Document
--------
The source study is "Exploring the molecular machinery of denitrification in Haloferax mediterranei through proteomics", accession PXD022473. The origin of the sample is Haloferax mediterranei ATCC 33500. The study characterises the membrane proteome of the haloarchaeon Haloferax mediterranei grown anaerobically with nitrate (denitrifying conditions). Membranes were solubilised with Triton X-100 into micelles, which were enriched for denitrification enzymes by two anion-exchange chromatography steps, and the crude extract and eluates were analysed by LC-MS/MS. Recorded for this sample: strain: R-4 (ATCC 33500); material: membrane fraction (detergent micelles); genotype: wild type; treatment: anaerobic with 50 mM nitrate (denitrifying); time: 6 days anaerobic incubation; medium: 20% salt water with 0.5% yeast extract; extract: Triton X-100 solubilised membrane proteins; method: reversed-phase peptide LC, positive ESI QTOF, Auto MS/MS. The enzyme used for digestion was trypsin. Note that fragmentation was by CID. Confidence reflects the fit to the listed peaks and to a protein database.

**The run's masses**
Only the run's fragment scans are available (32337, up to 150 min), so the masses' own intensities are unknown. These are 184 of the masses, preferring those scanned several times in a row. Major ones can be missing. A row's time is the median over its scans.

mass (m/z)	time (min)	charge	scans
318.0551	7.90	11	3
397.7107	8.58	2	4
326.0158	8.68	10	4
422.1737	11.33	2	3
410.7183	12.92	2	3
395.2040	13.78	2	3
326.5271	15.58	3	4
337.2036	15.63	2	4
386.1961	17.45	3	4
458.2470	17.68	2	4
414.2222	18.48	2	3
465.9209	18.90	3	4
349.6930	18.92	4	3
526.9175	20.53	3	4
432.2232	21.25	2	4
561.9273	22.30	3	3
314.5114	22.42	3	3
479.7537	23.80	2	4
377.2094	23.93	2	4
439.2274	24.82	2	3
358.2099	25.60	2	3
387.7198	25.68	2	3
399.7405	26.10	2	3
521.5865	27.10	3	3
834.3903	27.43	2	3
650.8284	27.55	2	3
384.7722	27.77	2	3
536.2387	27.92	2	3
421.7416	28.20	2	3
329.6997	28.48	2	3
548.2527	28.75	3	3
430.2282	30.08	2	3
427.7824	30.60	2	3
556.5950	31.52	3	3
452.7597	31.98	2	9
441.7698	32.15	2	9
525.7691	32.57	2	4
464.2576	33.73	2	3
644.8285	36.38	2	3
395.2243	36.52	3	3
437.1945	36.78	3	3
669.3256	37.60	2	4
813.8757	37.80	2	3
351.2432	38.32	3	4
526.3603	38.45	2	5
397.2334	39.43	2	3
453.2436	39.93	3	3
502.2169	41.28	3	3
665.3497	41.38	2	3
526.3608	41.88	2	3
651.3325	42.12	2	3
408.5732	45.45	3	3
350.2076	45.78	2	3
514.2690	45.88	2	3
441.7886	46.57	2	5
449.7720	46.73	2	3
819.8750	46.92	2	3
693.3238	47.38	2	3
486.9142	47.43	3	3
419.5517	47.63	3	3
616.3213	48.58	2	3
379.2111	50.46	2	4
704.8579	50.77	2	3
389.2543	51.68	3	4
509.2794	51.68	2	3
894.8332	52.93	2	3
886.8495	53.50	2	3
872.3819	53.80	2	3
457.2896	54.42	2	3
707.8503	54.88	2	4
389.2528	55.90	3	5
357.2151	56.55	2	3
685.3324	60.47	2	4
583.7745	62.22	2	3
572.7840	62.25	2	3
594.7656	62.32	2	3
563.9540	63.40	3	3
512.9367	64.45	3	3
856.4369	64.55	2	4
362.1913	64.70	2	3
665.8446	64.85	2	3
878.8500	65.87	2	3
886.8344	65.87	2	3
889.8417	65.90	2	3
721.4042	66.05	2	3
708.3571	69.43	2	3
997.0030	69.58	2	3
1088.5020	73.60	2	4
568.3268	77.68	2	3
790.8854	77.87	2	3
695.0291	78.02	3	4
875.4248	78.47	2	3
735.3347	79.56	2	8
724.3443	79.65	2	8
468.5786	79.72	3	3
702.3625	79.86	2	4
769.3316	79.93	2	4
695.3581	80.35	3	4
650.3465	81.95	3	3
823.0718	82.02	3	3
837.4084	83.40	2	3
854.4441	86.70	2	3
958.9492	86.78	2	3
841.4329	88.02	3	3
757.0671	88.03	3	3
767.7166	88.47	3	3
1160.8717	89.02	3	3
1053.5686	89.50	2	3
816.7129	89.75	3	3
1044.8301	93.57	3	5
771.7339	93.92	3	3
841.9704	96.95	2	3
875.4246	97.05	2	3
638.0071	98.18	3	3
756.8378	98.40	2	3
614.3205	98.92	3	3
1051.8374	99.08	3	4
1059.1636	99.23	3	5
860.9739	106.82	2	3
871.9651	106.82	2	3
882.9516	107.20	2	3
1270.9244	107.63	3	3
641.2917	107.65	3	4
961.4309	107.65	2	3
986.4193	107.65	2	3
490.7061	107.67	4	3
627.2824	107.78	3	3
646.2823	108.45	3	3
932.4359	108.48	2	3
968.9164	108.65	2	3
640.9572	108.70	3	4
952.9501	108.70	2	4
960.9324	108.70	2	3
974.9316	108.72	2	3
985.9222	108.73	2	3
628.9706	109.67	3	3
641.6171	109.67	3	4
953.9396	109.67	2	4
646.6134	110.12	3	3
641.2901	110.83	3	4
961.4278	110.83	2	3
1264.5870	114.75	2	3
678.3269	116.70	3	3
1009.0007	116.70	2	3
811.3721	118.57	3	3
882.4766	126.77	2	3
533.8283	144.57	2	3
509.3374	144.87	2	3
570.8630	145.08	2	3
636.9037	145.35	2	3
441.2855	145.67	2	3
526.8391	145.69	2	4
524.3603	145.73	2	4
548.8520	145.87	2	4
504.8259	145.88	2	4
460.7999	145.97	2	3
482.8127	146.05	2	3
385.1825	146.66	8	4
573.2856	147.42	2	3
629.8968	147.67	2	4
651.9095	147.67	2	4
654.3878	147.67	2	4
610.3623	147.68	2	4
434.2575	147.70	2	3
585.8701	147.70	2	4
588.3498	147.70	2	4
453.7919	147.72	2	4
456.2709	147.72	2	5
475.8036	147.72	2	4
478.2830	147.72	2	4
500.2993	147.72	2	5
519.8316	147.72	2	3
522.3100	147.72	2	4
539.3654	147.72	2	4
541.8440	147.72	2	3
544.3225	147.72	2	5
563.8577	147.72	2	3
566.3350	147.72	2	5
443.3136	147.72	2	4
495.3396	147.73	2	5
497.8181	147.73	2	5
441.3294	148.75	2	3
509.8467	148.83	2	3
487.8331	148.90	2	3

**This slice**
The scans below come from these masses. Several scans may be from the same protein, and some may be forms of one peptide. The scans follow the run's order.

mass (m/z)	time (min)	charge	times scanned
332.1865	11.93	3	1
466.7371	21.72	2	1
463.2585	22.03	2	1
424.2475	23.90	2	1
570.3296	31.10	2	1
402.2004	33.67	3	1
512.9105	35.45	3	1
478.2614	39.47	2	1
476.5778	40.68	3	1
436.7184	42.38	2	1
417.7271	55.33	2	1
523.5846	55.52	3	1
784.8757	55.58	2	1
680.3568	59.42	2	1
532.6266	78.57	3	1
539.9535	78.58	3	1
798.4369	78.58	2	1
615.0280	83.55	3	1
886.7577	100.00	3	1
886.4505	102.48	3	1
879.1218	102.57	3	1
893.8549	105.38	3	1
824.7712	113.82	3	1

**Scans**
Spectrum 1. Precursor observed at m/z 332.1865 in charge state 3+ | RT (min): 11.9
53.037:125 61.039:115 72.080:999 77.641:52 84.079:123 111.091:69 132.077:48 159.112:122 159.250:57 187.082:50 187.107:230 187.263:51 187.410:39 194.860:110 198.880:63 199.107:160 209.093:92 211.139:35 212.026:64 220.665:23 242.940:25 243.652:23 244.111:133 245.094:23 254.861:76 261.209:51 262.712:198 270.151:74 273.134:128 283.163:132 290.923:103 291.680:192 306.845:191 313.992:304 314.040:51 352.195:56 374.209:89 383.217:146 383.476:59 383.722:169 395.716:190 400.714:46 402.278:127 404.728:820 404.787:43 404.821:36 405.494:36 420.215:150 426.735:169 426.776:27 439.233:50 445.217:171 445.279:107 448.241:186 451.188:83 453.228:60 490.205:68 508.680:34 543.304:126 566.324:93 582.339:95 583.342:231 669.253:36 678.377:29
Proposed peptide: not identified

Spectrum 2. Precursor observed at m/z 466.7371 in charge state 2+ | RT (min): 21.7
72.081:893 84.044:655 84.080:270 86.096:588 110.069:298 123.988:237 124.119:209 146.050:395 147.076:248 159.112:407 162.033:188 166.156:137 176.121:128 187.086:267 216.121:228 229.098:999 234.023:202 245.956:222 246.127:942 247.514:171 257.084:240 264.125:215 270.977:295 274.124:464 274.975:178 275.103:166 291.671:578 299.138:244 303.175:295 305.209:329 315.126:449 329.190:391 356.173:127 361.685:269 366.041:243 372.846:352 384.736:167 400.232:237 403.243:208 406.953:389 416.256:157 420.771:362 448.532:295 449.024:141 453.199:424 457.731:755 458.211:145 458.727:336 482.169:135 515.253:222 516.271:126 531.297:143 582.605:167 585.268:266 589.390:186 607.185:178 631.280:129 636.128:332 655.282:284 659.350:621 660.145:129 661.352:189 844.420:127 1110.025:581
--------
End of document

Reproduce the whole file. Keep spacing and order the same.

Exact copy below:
The source study is "Exploring the molecular machinery of denitrification in Haloferax mediterranei through proteomics", accession PXD022473. The origin of the sample is Haloferax mediterranei ATCC 33500. The study characterises the membrane proteome of the haloarchaeon Haloferax mediterranei grown anaerobically with nitrate (denitrifying conditions). Membranes were solubilised with Triton X-100 into micelles, which were enriched for denitrification enzymes by two anion-exchange chromatography steps, and the crude extract and eluates were analysed by LC-MS/MS. Recorded for this sample: strain: R-4 (ATCC 33500); material: membrane fraction (detergent micelles); genotype: wild type; treatment: anaerobic with 50 mM nitrate (denitrifying); time: 6 days anaerobic incubation; medium: 20% salt water with 0.5% yeast extract; extract: Triton X-100 solubilised membrane proteins; method: reversed-phase peptide LC, positive ESI QTOF, Auto MS/MS. The enzyme used for digestion was trypsin. Note that fragmentation was by CID. Confidence reflects the fit to the listed peaks and to a protein database.

**The run's masses**
Only the run's fragment scans are available (32337, up to 150 min), so the masses' own intensities are unknown. These are 184 of the masses, preferring those scanned several times in a row. Major ones can be missing. A row's time is the median over its scans.

mass (m/z)	time (min)	charge	scans
318.0551	7.90	11	3
397.7107	8.58	2	4
326.0158	8.68	10	4
422.1737	11.33	2	3
410.7183	12.92	2	3
395.2040	13.78	2	3
326.5271	15.58	3	4
337.2036	15.63	2	4
386.1961	17.45	3	4
458.2470	17.68	2	4
414.2222	18.48	2	3
465.9209	18.90	3	4
349.6930	18.92	4	3
526.9175	20.53	3	4
432.2232	21.25	2	4
561.9273	22.30	3	3
314.5114	22.42	3	3
479.7537	23.80	2	4
377.2094	23.93	2	4
439.2274	24.82	2	3
358.2099	25.60	2	3
387.7198	25.68	2	3
399.7405	26.10	2	3
521.5865	27.10	3	3
834.3903	27.43	2	3
650.8284	27.55	2	3
384.7722	27.77	2	3
536.2387	27.92	2	3
421.7416	28.20	2	3
329.6997	28.48	2	3
548.2527	28.75	3	3
430.2282	30.08	2	3
427.7824	30.60	2	3
556.5950	31.52	3	3
452.7597	31.98	2	9
441.7698	32.15	2	9
525.7691	32.57	2	4
464.2576	33.73	2	3
644.8285	36.38	2	3
395.2243	36.52	3	3
437.1945	36.78	3	3
669.3256	37.60	2	4
813.8757	37.80	2	3
351.2432	38.32	3	4
526.3603	38.45	2	5
397.2334	39.43	2	3
453.2436	39.93	3	3
502.2169	41.28	3	3
665.3497	41.38	2	3
526.3608	41.88	2	3
651.3325	42.12	2	3
408.5732	45.45	3	3
350.2076	45.78	2	3
514.2690	45.88	2	3
441.7886	46.57	2	5
449.7720	46.73	2	3
819.8750	46.92	2	3
693.3238	47.38	2	3
486.9142	47.43	3	3
419.5517	47.63	3	3
616.3213	48.58	2	3
379.2111	50.46	2	4
704.8579	50.77	2	3
389.2543	51.68	3	4
509.2794	51.68	2	3
894.8332	52.93	2	3
886.8495	53.50	2	3
872.3819	53.80	2	3
457.2896	54.42	2	3
707.8503	54.88	2	4
389.2528	55.90	3	5
357.2151	56.55	2	3
685.3324	60.47	2	4
583.7745	62.22	2	3
572.7840	62.25	2	3
594.7656	62.32	2	3
563.9540	63.40	3	3
512.9367	64.45	3	3
856.4369	64.55	2	4
362.1913	64.70	2	3
665.8446	64.85	2	3
878.8500	65.87	2	3
886.8344	65.87	2	3
889.8417	65.90	2	3
721.4042	66.05	2	3
708.3571	69.43	2	3
997.0030	69.58	2	3
1088.5020	73.60	2	4
568.3268	77.68	2	3
790.8854	77.87	2	3
695.0291	78.02	3	4
875.4248	78.47	2	3
735.3347	79.56	2	8
724.3443	79.65	2	8
468.5786	79.72	3	3
702.3625	79.86	2	4
769.3316	79.93	2	4
695.3581	80.35	3	4
650.3465	81.95	3	3
823.0718	82.02	3	3
837.4084	83.40	2	3
854.4441	86.70	2	3
958.9492	86.78	2	3
841.4329	88.02	3	3
757.0671	88.03	3	3
767.7166	88.47	3	3
1160.8717	89.02	3	3
1053.5686	89.50	2	3
816.7129	89.75	3	3
1044.8301	93.57	3	5
771.7339	93.92	3	3
841.9704	96.95	2	3
875.4246	97.05	2	3
638.0071	98.18	3	3
756.8378	98.40	2	3
614.3205	98.92	3	3
1051.8374	99.08	3	4
1059.1636	99.23	3	5
860.9739	106.82	2	3
871.9651	106.82	2	3
882.9516	107.20	2	3
1270.9244	107.63	3	3
641.2917	107.65	3	4
961.4309	107.65	2	3
986.4193	107.65	2	3
490.7061	107.67	4	3
627.2824	107.78	3	3
646.2823	108.45	3	3
932.4359	108.48	2	3
968.9164	108.65	2	3
640.9572	108.70	3	4
952.9501	108.70	2	4
960.9324	108.70	2	3
974.9316	108.72	2	3
985.9222	108.73	2	3
628.9706	109.67	3	3
641.6171	109.67	3	4
953.9396	109.67	2	4
646.6134	110.12	3	3
641.2901	110.83	3	4
961.4278	110.83	2	3
1264.5870	114.75	2	3
678.3269	116.70	3	3
1009.0007	116.70	2	3
811.3721	118.57	3	3
882.4766	126.77	2	3
533.8283	144.57	2	3
509.3374	144.87	2	3
570.8630	145.08	2	3
636.9037	145.35	2	3
441.2855	145.67	2	3
526.8391	145.69	2	4
524.3603	145.73	2	4
548.8520	145.87	2	4
504.8259	145.88	2	4
460.7999	145.97	2	3
482.8127	146.05	2	3
385.1825	146.66	8	4
573.2856	147.42	2	3
629.8968	147.67	2	4
651.9095	147.67	2	4
654.3878	147.67	2	4
610.3623	147.68	2	4
434.2575	147.70	2	3
585.8701	147.70	2	4
588.3498	147.70	2	4
453.7919	147.72	2	4
456.2709	147.72	2	5
475.8036	147.72	2	4
478.2830	147.72	2	4
500.2993	147.72	2	5
519.8316	147.72	2	3
522.3100	147.72	2	4
539.3654	147.72	2	4
541.8440	147.72	2	3
544.3225	147.72	2	5
563.8577	147.72	2	3
566.3350	147.72	2	5
443.3136	147.72	2	4
495.3396	147.73	2	5
497.8181	147.73	2	5
441.3294	148.75	2	3
509.8467	148.83	2	3
487.8331	148.90	2	3

**This slice**
The scans below come from these masses. Several scans may be from the same protein, and some may be forms of one peptide. The scans follow the run's order.

mass (m/z)	time (min)	charge	times scanned
332.1865	11.93	3	1
466.7371	21.72	2	1
463.2585	22.03	2	1
424.2475	23.90	2	1
570.3296	31.10	2	1
402.2004	33.67	3	1
512.9105	35.45	3	1
478.2614	39.47	2	1
476.5778	40.68	3	1
436.7184	42.38	2	1
417.7271	55.33	2	1
523.5846	55.52	3	1
784.8757	55.58	2	1
680.3568	59.42	2	1
532.6266	78.57	3	1
539.9535	78.58	3	1
798.4369	78.58	2	1
615.0280	83.55	3	1
886.7577	100.00	3	1
886.4505	102.48	3	1
879.1218	102.57	3	1
893.8549	105.38	3	1
824.7712	113.82	3	1

**Scans**
Spectrum 1. Precursor observed at m/z 332.1865 in charge state 3+ | RT (min): 11.9
53.037:125 61.039:115 72.080:999 77.641:52 84.079:123 111.091:69 132.077:48 159.112:122 159.250:57 187.082:50 187.107:230 187.263:51 187.410:39 194.860:110 198.880:63 199.107:160 209.093:92 211.139:35 212.026:64 220.665:23 242.940:25 243.652:23 244.111:133 245.094:23 254.861:76 261.209:51 262.712:198 270.151:74 273.134:128 283.163:132 290.923:103 291.680:192 306.845:191 313.992:304 314.040:51 352.195:56 374.209:89 383.217:146 383.476:59 383.722:169 395.716:190 400.714:46 402.278:127 404.728:820 404.787:43 404.821:36 405.494:36 420.215:150 426.735:169 426.776:27 439.233:50 445.217:171 445.279:107 448.241:186 451.188:83 453.228:60 490.205:68 508.680:34 543.304:126 566.324:93 582.339:95 583.342:231 669.253:36 678.377:29
Proposed peptide: not identified

Spectrum 2. Precursor observed at m/z 466.7371 in charge state 2+ | RT (min): 21.7
72.081:893 84.044:655 84.080:270 86.096:588 110.069:298 123.988:237 124.119:209 146.050:395 147.076:248 159.112:407 162.033:188 166.156:137 176.121:128 187.086:267 216.121:228 229.098:999 234.023:202 245.956:222 246.127:942 247.514:171 257.084:240 264.125:215 270.977:295 274.124:464 274.975:178 275.103:166 291.671:578 299.138:244 303.175:295 305.209:329 315.126:449 329.190:391 356.173:127 361.685:269 366.041:243 372.846:352 384.736:167 400.232:237 403.243:208 406.953:389 416.256:157 420.771:362 448.532:295 449.024:141 453.199:424 457.731:755 458.211:145 458.727:336 482.169:135 515.253:222 516.271:126 531.297:143 582.605:167 585.268:266 589.390:186 607.185:178 631.280:129 636.128:332 655.282:284 659.350:621 660.145:129 661.352:189 844.420:127 1110.025:581